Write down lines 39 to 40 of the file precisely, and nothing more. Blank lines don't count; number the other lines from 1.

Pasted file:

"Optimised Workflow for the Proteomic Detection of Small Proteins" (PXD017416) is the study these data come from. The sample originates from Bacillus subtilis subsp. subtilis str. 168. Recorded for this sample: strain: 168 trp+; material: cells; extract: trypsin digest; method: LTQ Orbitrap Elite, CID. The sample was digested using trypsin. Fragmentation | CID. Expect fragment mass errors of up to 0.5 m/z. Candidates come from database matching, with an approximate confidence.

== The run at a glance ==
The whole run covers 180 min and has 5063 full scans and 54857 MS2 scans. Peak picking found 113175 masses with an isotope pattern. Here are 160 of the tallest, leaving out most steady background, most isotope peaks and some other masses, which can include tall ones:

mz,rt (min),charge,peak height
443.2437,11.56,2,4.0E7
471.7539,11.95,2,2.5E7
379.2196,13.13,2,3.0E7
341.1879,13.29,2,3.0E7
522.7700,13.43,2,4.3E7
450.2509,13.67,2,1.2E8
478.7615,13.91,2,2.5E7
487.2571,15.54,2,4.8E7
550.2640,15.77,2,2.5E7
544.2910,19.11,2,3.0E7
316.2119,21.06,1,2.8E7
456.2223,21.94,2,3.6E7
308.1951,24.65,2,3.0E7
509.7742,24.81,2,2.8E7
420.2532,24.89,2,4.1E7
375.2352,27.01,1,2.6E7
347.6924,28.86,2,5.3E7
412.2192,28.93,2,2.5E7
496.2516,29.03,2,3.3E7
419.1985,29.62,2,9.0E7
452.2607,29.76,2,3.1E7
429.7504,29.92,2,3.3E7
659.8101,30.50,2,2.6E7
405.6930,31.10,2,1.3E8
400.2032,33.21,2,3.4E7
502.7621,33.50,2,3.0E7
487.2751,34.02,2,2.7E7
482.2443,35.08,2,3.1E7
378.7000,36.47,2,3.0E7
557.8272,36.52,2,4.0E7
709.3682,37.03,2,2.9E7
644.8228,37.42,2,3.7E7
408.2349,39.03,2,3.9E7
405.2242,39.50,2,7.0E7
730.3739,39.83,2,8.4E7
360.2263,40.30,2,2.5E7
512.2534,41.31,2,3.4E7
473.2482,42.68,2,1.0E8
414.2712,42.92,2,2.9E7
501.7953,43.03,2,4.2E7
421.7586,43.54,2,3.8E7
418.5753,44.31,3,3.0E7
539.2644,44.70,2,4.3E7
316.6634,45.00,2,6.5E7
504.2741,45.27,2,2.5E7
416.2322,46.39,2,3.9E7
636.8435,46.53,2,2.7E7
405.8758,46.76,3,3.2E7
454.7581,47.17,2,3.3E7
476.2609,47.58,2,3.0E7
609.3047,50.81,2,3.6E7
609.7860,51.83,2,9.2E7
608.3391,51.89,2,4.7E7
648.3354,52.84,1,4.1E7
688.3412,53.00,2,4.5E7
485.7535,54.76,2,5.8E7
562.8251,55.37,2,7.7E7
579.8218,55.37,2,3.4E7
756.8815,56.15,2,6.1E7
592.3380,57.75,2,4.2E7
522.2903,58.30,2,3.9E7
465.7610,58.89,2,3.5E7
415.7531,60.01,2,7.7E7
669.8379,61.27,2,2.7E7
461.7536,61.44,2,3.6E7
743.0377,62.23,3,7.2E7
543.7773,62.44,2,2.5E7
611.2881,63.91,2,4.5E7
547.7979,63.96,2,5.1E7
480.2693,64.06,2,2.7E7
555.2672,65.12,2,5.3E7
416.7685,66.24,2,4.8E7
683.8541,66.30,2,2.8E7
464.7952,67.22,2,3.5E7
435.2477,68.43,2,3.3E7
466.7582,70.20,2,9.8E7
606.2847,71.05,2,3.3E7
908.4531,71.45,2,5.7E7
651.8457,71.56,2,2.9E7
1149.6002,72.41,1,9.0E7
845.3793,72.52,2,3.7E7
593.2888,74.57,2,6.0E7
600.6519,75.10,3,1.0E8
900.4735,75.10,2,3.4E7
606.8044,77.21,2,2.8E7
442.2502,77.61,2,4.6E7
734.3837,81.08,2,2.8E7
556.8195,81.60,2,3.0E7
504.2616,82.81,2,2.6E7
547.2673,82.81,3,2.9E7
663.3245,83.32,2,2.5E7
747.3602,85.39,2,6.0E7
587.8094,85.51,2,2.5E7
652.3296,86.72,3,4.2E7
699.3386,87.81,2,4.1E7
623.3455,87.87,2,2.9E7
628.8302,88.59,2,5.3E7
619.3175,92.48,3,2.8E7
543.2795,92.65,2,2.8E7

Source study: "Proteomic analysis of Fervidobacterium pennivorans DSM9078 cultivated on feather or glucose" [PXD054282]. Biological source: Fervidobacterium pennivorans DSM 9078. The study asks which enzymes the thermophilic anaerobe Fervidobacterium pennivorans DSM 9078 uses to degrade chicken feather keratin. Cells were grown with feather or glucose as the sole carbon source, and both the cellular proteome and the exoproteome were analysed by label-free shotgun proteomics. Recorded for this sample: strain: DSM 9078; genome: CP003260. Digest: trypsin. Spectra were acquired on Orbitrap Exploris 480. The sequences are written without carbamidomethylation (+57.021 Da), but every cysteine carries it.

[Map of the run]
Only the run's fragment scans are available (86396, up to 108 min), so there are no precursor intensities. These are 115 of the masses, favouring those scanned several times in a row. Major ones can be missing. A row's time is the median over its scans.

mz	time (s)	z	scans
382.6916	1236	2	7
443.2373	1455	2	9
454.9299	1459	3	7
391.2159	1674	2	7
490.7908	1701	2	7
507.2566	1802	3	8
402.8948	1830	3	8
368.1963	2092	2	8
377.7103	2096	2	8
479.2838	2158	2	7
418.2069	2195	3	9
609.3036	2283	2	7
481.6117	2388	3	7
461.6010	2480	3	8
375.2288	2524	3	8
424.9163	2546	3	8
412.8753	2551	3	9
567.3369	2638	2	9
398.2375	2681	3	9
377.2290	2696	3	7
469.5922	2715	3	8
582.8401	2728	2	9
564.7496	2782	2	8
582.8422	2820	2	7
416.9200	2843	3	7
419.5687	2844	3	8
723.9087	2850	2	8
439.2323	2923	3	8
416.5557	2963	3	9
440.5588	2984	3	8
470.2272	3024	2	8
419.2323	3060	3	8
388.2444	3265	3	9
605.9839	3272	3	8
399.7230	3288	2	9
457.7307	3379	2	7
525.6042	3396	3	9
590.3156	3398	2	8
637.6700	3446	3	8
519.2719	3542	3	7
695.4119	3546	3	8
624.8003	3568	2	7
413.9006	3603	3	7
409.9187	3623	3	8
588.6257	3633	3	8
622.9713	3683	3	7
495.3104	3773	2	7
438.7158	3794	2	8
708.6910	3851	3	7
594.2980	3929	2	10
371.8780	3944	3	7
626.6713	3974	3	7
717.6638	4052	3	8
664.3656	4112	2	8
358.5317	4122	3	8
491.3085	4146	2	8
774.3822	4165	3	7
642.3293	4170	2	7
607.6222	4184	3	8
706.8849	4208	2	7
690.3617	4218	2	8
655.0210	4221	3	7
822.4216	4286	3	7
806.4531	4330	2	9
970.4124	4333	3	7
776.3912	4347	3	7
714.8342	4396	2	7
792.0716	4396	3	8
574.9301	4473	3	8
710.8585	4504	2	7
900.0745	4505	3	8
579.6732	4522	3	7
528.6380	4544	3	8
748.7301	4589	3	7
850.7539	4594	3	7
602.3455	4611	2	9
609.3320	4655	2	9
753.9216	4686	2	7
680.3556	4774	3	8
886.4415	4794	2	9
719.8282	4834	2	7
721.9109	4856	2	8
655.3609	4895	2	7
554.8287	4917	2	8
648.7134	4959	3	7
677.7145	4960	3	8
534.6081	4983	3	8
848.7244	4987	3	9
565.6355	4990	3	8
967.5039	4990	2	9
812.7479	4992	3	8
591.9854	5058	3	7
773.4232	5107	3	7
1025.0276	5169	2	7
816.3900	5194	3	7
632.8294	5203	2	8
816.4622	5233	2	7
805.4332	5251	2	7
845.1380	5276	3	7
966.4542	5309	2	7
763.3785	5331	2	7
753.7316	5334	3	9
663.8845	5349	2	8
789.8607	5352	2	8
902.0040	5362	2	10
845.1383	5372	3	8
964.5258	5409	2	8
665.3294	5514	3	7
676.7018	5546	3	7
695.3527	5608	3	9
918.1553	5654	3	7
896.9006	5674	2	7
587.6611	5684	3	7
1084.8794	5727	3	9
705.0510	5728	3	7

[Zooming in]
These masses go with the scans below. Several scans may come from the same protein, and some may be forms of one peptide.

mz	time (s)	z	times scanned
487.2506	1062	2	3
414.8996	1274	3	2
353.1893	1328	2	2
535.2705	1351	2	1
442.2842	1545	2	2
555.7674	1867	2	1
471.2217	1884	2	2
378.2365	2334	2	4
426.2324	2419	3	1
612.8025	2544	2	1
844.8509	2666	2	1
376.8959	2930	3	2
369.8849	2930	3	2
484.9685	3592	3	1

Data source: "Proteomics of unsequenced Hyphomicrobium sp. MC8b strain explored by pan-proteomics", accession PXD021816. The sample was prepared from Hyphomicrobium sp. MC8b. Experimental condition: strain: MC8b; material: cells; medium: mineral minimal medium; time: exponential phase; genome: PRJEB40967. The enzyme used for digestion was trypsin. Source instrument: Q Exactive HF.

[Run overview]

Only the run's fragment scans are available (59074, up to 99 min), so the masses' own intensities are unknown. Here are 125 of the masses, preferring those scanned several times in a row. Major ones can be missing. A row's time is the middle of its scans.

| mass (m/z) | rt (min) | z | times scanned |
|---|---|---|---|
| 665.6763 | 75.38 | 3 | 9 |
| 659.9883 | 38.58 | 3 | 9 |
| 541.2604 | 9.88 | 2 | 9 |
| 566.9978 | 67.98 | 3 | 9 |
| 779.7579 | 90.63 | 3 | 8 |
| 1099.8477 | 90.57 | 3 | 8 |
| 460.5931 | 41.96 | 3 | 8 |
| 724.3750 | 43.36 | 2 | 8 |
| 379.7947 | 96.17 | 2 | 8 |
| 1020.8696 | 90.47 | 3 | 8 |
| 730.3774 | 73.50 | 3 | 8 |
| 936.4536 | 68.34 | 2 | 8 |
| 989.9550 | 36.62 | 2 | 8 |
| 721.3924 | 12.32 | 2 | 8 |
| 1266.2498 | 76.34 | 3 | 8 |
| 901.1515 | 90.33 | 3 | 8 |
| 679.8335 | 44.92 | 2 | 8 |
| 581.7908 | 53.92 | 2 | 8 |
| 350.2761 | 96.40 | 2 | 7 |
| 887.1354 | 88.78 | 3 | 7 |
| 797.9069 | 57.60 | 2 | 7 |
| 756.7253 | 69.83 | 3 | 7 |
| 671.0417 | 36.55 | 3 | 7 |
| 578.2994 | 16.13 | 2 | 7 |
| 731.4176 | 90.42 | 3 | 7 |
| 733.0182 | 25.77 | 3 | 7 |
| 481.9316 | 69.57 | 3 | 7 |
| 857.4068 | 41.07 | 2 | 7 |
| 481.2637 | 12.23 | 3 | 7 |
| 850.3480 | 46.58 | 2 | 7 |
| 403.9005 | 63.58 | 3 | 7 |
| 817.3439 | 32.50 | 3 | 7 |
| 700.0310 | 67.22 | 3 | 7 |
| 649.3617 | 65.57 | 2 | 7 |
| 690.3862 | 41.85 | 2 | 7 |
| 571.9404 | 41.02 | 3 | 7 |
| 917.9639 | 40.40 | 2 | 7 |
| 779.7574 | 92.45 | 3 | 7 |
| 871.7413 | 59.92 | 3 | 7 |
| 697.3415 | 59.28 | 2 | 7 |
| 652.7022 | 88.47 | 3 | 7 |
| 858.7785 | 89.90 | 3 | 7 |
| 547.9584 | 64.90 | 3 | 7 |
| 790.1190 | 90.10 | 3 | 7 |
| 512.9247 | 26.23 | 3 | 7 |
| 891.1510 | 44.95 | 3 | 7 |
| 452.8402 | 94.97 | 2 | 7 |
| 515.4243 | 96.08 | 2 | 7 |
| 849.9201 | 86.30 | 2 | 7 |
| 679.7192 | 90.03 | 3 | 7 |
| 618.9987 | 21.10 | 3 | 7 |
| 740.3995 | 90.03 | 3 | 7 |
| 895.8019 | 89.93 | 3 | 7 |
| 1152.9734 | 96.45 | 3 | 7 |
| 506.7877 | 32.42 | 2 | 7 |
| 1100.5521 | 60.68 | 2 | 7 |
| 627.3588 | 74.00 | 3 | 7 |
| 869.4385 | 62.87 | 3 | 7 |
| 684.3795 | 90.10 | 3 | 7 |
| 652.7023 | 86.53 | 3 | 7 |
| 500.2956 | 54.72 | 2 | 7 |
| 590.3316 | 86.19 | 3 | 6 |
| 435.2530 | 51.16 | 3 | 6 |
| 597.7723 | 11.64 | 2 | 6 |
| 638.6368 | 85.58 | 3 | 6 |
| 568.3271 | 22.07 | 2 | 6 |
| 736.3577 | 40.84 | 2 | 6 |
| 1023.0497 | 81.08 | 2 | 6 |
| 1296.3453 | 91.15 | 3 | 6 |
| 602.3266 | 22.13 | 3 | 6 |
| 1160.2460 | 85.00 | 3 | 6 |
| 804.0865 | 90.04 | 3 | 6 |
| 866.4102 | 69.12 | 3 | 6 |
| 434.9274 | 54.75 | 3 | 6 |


730.3739,39.83,2,8.4E7
360.2263,40.30,2,2.5E7